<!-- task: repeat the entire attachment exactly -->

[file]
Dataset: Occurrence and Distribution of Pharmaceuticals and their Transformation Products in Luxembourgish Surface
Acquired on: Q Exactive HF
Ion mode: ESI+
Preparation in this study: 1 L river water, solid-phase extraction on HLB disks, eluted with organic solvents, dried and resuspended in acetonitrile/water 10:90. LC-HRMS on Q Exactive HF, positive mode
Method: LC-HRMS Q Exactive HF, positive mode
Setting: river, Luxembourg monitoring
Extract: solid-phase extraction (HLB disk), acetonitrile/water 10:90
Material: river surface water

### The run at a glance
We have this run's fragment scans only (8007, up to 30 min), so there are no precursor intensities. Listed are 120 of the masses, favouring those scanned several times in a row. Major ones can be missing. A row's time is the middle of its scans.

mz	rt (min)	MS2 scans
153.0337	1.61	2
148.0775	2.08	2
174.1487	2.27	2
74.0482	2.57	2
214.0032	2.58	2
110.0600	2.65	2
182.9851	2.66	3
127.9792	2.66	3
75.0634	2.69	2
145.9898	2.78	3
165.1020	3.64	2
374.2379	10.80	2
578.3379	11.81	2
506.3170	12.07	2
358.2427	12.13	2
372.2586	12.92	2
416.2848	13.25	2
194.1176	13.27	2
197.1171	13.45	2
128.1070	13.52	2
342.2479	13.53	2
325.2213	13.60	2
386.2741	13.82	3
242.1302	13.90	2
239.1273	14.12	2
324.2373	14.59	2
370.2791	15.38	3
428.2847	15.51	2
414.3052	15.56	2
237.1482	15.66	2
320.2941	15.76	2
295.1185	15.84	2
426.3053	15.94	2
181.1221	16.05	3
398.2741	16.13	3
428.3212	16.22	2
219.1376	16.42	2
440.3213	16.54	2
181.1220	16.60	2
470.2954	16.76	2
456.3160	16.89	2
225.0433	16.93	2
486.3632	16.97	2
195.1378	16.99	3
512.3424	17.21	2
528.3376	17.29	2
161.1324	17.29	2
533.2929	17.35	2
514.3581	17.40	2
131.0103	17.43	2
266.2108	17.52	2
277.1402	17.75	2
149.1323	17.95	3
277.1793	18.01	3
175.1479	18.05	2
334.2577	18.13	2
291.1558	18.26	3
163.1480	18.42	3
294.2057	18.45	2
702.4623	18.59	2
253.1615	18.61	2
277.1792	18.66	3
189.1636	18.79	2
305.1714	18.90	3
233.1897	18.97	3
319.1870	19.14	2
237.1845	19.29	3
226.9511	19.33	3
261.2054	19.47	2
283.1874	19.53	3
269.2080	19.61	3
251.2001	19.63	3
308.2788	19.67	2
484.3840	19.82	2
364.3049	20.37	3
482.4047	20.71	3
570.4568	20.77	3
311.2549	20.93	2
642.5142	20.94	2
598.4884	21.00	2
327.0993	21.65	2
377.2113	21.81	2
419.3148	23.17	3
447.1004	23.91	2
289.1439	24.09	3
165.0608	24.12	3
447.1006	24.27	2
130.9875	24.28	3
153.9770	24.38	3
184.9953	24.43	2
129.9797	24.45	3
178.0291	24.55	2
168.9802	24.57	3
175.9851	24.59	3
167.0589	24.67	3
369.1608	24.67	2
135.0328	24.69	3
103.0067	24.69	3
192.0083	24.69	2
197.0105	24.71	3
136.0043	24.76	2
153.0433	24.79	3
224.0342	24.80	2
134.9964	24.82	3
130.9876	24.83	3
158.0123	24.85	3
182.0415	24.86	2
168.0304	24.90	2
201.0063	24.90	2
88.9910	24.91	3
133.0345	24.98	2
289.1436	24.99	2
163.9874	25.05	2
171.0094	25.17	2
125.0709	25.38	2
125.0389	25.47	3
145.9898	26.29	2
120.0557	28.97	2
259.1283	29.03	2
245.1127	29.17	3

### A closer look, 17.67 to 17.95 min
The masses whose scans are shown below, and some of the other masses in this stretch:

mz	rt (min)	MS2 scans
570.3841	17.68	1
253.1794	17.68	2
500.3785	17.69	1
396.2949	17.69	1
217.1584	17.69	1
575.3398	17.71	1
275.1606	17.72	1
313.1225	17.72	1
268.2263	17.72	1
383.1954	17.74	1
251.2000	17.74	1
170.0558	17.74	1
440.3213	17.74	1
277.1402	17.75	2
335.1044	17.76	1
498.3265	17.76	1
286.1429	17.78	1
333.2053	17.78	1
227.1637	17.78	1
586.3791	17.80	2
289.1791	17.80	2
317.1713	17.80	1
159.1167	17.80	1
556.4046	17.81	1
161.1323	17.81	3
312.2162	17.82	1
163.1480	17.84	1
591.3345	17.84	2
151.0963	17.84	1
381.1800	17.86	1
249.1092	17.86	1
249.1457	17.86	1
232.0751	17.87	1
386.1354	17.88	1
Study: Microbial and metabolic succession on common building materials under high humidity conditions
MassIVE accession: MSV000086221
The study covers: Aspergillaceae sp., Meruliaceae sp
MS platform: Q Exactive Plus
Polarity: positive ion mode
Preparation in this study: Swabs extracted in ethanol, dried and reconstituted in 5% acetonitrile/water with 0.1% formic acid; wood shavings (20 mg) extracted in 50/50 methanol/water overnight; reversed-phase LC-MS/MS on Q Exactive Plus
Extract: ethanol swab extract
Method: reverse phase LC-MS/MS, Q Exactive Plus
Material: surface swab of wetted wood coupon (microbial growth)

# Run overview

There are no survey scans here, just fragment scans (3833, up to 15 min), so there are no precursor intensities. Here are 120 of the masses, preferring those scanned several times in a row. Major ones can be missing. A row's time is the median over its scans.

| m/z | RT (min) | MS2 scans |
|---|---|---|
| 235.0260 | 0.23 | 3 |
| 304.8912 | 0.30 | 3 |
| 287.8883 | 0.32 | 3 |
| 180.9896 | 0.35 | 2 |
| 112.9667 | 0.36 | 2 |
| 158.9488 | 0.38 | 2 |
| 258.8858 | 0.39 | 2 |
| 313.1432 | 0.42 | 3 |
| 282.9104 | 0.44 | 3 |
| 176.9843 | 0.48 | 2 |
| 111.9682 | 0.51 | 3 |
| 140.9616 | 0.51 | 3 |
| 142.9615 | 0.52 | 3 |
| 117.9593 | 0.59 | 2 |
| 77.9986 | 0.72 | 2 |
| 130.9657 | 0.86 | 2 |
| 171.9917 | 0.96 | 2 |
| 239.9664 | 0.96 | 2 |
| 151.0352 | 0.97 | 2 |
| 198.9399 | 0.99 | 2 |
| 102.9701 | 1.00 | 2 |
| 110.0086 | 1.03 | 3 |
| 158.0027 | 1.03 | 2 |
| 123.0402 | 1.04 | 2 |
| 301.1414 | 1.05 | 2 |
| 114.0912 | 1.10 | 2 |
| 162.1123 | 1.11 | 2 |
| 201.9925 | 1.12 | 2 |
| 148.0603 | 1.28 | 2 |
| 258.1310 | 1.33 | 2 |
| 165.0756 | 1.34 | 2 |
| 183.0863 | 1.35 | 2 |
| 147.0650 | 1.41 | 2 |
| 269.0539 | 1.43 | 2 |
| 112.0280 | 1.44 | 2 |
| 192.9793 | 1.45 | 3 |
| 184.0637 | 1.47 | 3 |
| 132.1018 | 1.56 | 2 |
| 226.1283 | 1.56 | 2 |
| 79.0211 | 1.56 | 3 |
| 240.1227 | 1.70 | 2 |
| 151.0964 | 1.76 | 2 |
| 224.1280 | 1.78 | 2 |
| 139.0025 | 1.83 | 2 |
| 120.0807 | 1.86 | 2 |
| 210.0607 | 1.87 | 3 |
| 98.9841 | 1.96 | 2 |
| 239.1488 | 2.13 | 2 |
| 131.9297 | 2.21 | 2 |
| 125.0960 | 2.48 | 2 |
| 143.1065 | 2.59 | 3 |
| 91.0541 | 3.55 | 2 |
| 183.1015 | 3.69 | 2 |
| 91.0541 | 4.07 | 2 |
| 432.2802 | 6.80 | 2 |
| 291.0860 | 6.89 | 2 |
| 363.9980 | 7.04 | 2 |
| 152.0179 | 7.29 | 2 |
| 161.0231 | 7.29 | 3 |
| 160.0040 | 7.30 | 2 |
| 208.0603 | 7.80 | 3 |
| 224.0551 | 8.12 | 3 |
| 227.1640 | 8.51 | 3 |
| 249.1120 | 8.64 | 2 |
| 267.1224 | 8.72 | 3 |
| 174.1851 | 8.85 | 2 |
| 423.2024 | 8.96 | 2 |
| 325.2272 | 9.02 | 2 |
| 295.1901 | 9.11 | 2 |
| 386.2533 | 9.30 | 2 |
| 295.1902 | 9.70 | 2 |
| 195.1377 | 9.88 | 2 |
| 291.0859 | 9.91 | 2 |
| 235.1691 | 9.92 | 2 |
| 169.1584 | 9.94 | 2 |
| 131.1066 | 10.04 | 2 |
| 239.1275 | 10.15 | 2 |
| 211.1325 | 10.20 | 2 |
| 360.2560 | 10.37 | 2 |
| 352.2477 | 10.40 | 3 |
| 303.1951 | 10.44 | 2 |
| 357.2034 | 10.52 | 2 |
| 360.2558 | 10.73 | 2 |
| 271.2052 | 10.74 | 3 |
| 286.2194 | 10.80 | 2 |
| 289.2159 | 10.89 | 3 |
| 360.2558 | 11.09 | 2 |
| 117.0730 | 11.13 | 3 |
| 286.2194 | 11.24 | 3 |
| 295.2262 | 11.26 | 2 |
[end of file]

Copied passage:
Dataset: Occurrence and Distribution of Pharmaceuticals and their Transformation Products in Luxembourgish Surface
Acquired on: Q Exactive HF
Ion mode: ESI+
Preparation in this study: 1 L river water, solid-phase extraction on HLB disks, eluted with organic solvents, dried and resuspended in acetonitrile/water 10:90. LC-HRMS on Q Exactive HF, positive mode
Method: LC-HRMS Q Exactive HF, positive mode
Setting: river, Luxembourg monitoring
Extract: solid-phase extraction (HLB disk), acetonitrile/water 10:90
Material: river surface water

### The run at a glance
We have this run's fragment scans only (8007, up to 30 min), so there are no precursor intensities. Listed are 120 of the masses, favouring those scanned several times in a row. Major ones can be missing. A row's time is the middle of its scans.

mz	rt (min)	MS2 scans
153.0337	1.61	2
148.0775	2.08	2
174.1487	2.27	2
74.0482	2.57	2
214.0032	2.58	2
110.0600	2.65	2
182.9851	2.66	3
127.9792	2.66	3
75.0634	2.69	2
145.9898	2.78	3
165.1020	3.64	2
374.2379	10.80	2
578.3379	11.81	2
506.3170	12.07	2
358.2427	12.13	2
372.2586	12.92	2
416.2848	13.25	2
194.1176	13.27	2
197.1171	13.45	2
128.1070	13.52	2
342.2479	13.53	2
325.2213	13.60	2
386.2741	13.82	3
242.1302	13.90	2
239.1273	14.12	2
324.2373	14.59	2
370.2791	15.38	3
428.2847	15.51	2
414.3052	15.56	2
237.1482	15.66	2
320.2941	15.76	2
295.1185	15.84	2
426.3053	15.94	2
181.1221	16.05	3
398.2741	16.13	3
428.3212	16.22	2
219.1376	16.42	2
440.3213	16.54	2
181.1220	16.60	2
470.2954	16.76	2
456.3160	16.89	2
225.0433	16.93	2
486.3632	16.97	2
195.1378	16.99	3
512.3424	17.21	2
528.3376	17.29	2
161.1324	17.29	2
533.2929	17.35	2
514.3581	17.40	2
131.0103	17.43	2
266.2108	17.52	2
277.1402	17.75	2
149.1323	17.95	3
277.1793	18.01	3
175.1479	18.05	2
334.2577	18.13	2
291.1558	18.26	3
163.1480	18.42	3
294.2057	18.45	2
702.4623	18.59	2
253.1615	18.61	2
277.1792	18.66	3
189.1636	18.79	2
305.1714	18.90	3
233.1897	18.97	3
319.1870	19.14	2
237.1845	19.29	3
226.9511	19.33	3
261.2054	19.47	2
283.1874	19.53	3
269.2080	19.61	3
251.2001	19.63	3
308.2788	19.67	2
484.3840	19.82	2
364.3049	20.37	3
482.4047	20.71	3
570.4568	20.77	3
311.2549	20.93	2
642.5142	20.94	2
598.4884	21.00	2
327.0993	21.65	2
377.2113	21.81	2
419.3148	23.17	3
447.1004	23.91	2
289.1439	24.09	3
165.0608	24.12	3
447.1006	24.27	2
130.9875	24.28	3
153.9770	24.38	3
184.9953	24.43	2
129.9797	24.45	3
178.0291	24.55	2
168.9802	24.57	3
175.9851	24.59	3
167.0589	24.67	3
369.1608	24.67	2
135.0328	24.69	3
103.0067	24.69	3
192.0083	24.69	2
197.0105	24.71	3
136.0043	24.76	2
153.0433	24.79	3
224.0342	24.80	2
134.9964	24.82	3
130.9876	24.83	3
158.0123	24.85	3
182.0415	24.86	2
168.0304	24.90	2
201.0063	24.90	2
88.9910	24.91	3
133.0345	24.98	2
289.1436	24.99	2
163.9874	25.05	2
171.0094	25.17	2
125.0709	25.38	2
125.0389	25.47	3
145.9898	26.29	2
120.0557	28.97	2
259.1283	29.03	2
245.1127	29.17	3

### A closer look, 17.67 to 17.95 min
The masses whose scans are shown below, and some of the other masses in this stretch:

mz	rt (min)	MS2 scans
570.3841	17.68	1
253.1794	17.68	2
500.3785	17.69	1
396.2949	17.69	1
217.1584	17.69	1
575.3398	17.71	1
275.1606	17.72	1
313.1225	17.72	1
268.2263	17.72	1
383.1954	17.74	1
251.2000	17.74	1
170.0558	17.74	1
440.3213	17.74	1
277.1402	17.75	2
335.1044	17.76	1
498.3265	17.76	1
286.1429	17.78	1
333.2053	17.78	1
227.1637	17.78	1
586.3791	17.80	2
289.1791	17.80	2
317.1713	17.80	1
159.1167	17.80	1
556.4046	17.81	1
161.1323	17.81	3
312.2162	17.82	1
163.1480	17.84	1
591.3345	17.84	2
151.0963	17.84	1
381.1800	17.86	1
249.1092	17.86	1
249.1457	17.86	1
232.0751	17.87	1
386.1354	17.88	1
Study: Microbial and metabolic succession on common building materials under high humidity conditions
MassIVE accession: MSV000086221
The study covers: Aspergillaceae sp., Meruliaceae sp
MS platform: Q Exactive Plus
Polarity: positive ion mode
Preparation in this study: Swabs extracted in ethanol, dried and reconstituted in 5% acetonitrile/water with 0.1% formic acid; wood shavings (20 mg) extracted in 50/50 methanol/water overnight; reversed-phase LC-MS/MS on Q Exactive Plus
Extract: ethanol swab extract
Method: reverse phase LC-MS/MS, Q Exactive Plus
Material: surface swab of wetted wood coupon (microbial growth)

# Run overview

There are no survey scans here, just fragment scans (3833, up to 15 min), so there are no precursor intensities. Here are 120 of the masses, preferring those scanned several times in a row. Major ones can be missing. A row's time is the median over its scans.

| m/z | RT (min) | MS2 scans |
|---|---|---|
| 235.0260 | 0.23 | 3 |
| 304.8912 | 0.30 | 3 |
| 287.8883 | 0.32 | 3 |
| 180.9896 | 0.35 | 2 |
| 112.9667 | 0.36 | 2 |
| 158.9488 | 0.38 | 2 |
| 258.8858 | 0.39 | 2 |
| 313.1432 | 0.42 | 3 |
| 282.9104 | 0.44 | 3 |
| 176.9843 | 0.48 | 2 |
| 111.9682 | 0.51 | 3 |
| 140.9616 | 0.51 | 3 |
| 142.9615 | 0.52 | 3 |
| 117.9593 | 0.59 | 2 |
| 77.9986 | 0.72 | 2 |
| 130.9657 | 0.86 | 2 |
| 171.9917 | 0.96 | 2 |
| 239.9664 | 0.96 | 2 |
| 151.0352 | 0.97 | 2 |
| 198.9399 | 0.99 | 2 |
| 102.9701 | 1.00 | 2 |
| 110.0086 | 1.03 | 3 |
| 158.0027 | 1.03 | 2 |
| 123.0402 | 1.04 | 2 |
| 301.1414 | 1.05 | 2 |
| 114.0912 | 1.10 | 2 |
| 162.1123 | 1.11 | 2 |
| 201.9925 | 1.12 | 2 |
| 148.0603 | 1.28 | 2 |
| 258.1310 | 1.33 | 2 |
| 165.0756 | 1.34 | 2 |
| 183.0863 | 1.35 | 2 |
| 147.0650 | 1.41 | 2 |
| 269.0539 | 1.43 | 2 |
| 112.0280 | 1.44 | 2 |
| 192.9793 | 1.45 | 3 |
| 184.0637 | 1.47 | 3 |
| 132.1018 | 1.56 | 2 |
| 226.1283 | 1.56 | 2 |
| 79.0211 | 1.56 | 3 |
| 240.1227 | 1.70 | 2 |
| 151.0964 | 1.76 | 2 |
| 224.1280 | 1.78 | 2 |
| 139.0025 | 1.83 | 2 |
| 120.0807 | 1.86 | 2 |
| 210.0607 | 1.87 | 3 |
| 98.9841 | 1.96 | 2 |
| 239.1488 | 2.13 | 2 |
| 131.9297 | 2.21 | 2 |
| 125.0960 | 2.48 | 2 |
| 143.1065 | 2.59 | 3 |
| 91.0541 | 3.55 | 2 |
| 183.1015 | 3.69 | 2 |
| 91.0541 | 4.07 | 2 |
| 432.2802 | 6.80 | 2 |
| 291.0860 | 6.89 | 2 |
| 363.9980 | 7.04 | 2 |
| 152.0179 | 7.29 | 2 |
| 161.0231 | 7.29 | 3 |
| 160.0040 | 7.30 | 2 |
| 208.0603 | 7.80 | 3 |
| 224.0551 | 8.12 | 3 |
| 227.1640 | 8.51 | 3 |
| 249.1120 | 8.64 | 2 |
| 267.1224 | 8.72 | 3 |
| 174.1851 | 8.85 | 2 |
| 423.2024 | 8.96 | 2 |
| 325.2272 | 9.02 | 2 |
| 295.1901 | 9.11 | 2 |
| 386.2533 | 9.30 | 2 |
| 295.1902 | 9.70 | 2 |
| 195.1377 | 9.88 | 2 |
| 291.0859 | 9.91 | 2 |
| 235.1691 | 9.92 | 2 |
| 169.1584 | 9.94 | 2 |
| 131.1066 | 10.04 | 2 |
| 239.1275 | 10.15 | 2 |
| 211.1325 | 10.20 | 2 |
| 360.2560 | 10.37 | 2 |
| 352.2477 | 10.40 | 3 |
| 303.1951 | 10.44 | 2 |
| 357.2034 | 10.52 | 2 |
| 360.2558 | 10.73 | 2 |
| 271.2052 | 10.74 | 3 |
| 286.2194 | 10.80 | 2 |
| 289.2159 | 10.89 | 3 |
| 360.2558 | 11.09 | 2 |
| 117.0730 | 11.13 | 3 |
| 286.2194 | 11.24 | 3 |
| 295.2262 | 11.26 | 2 |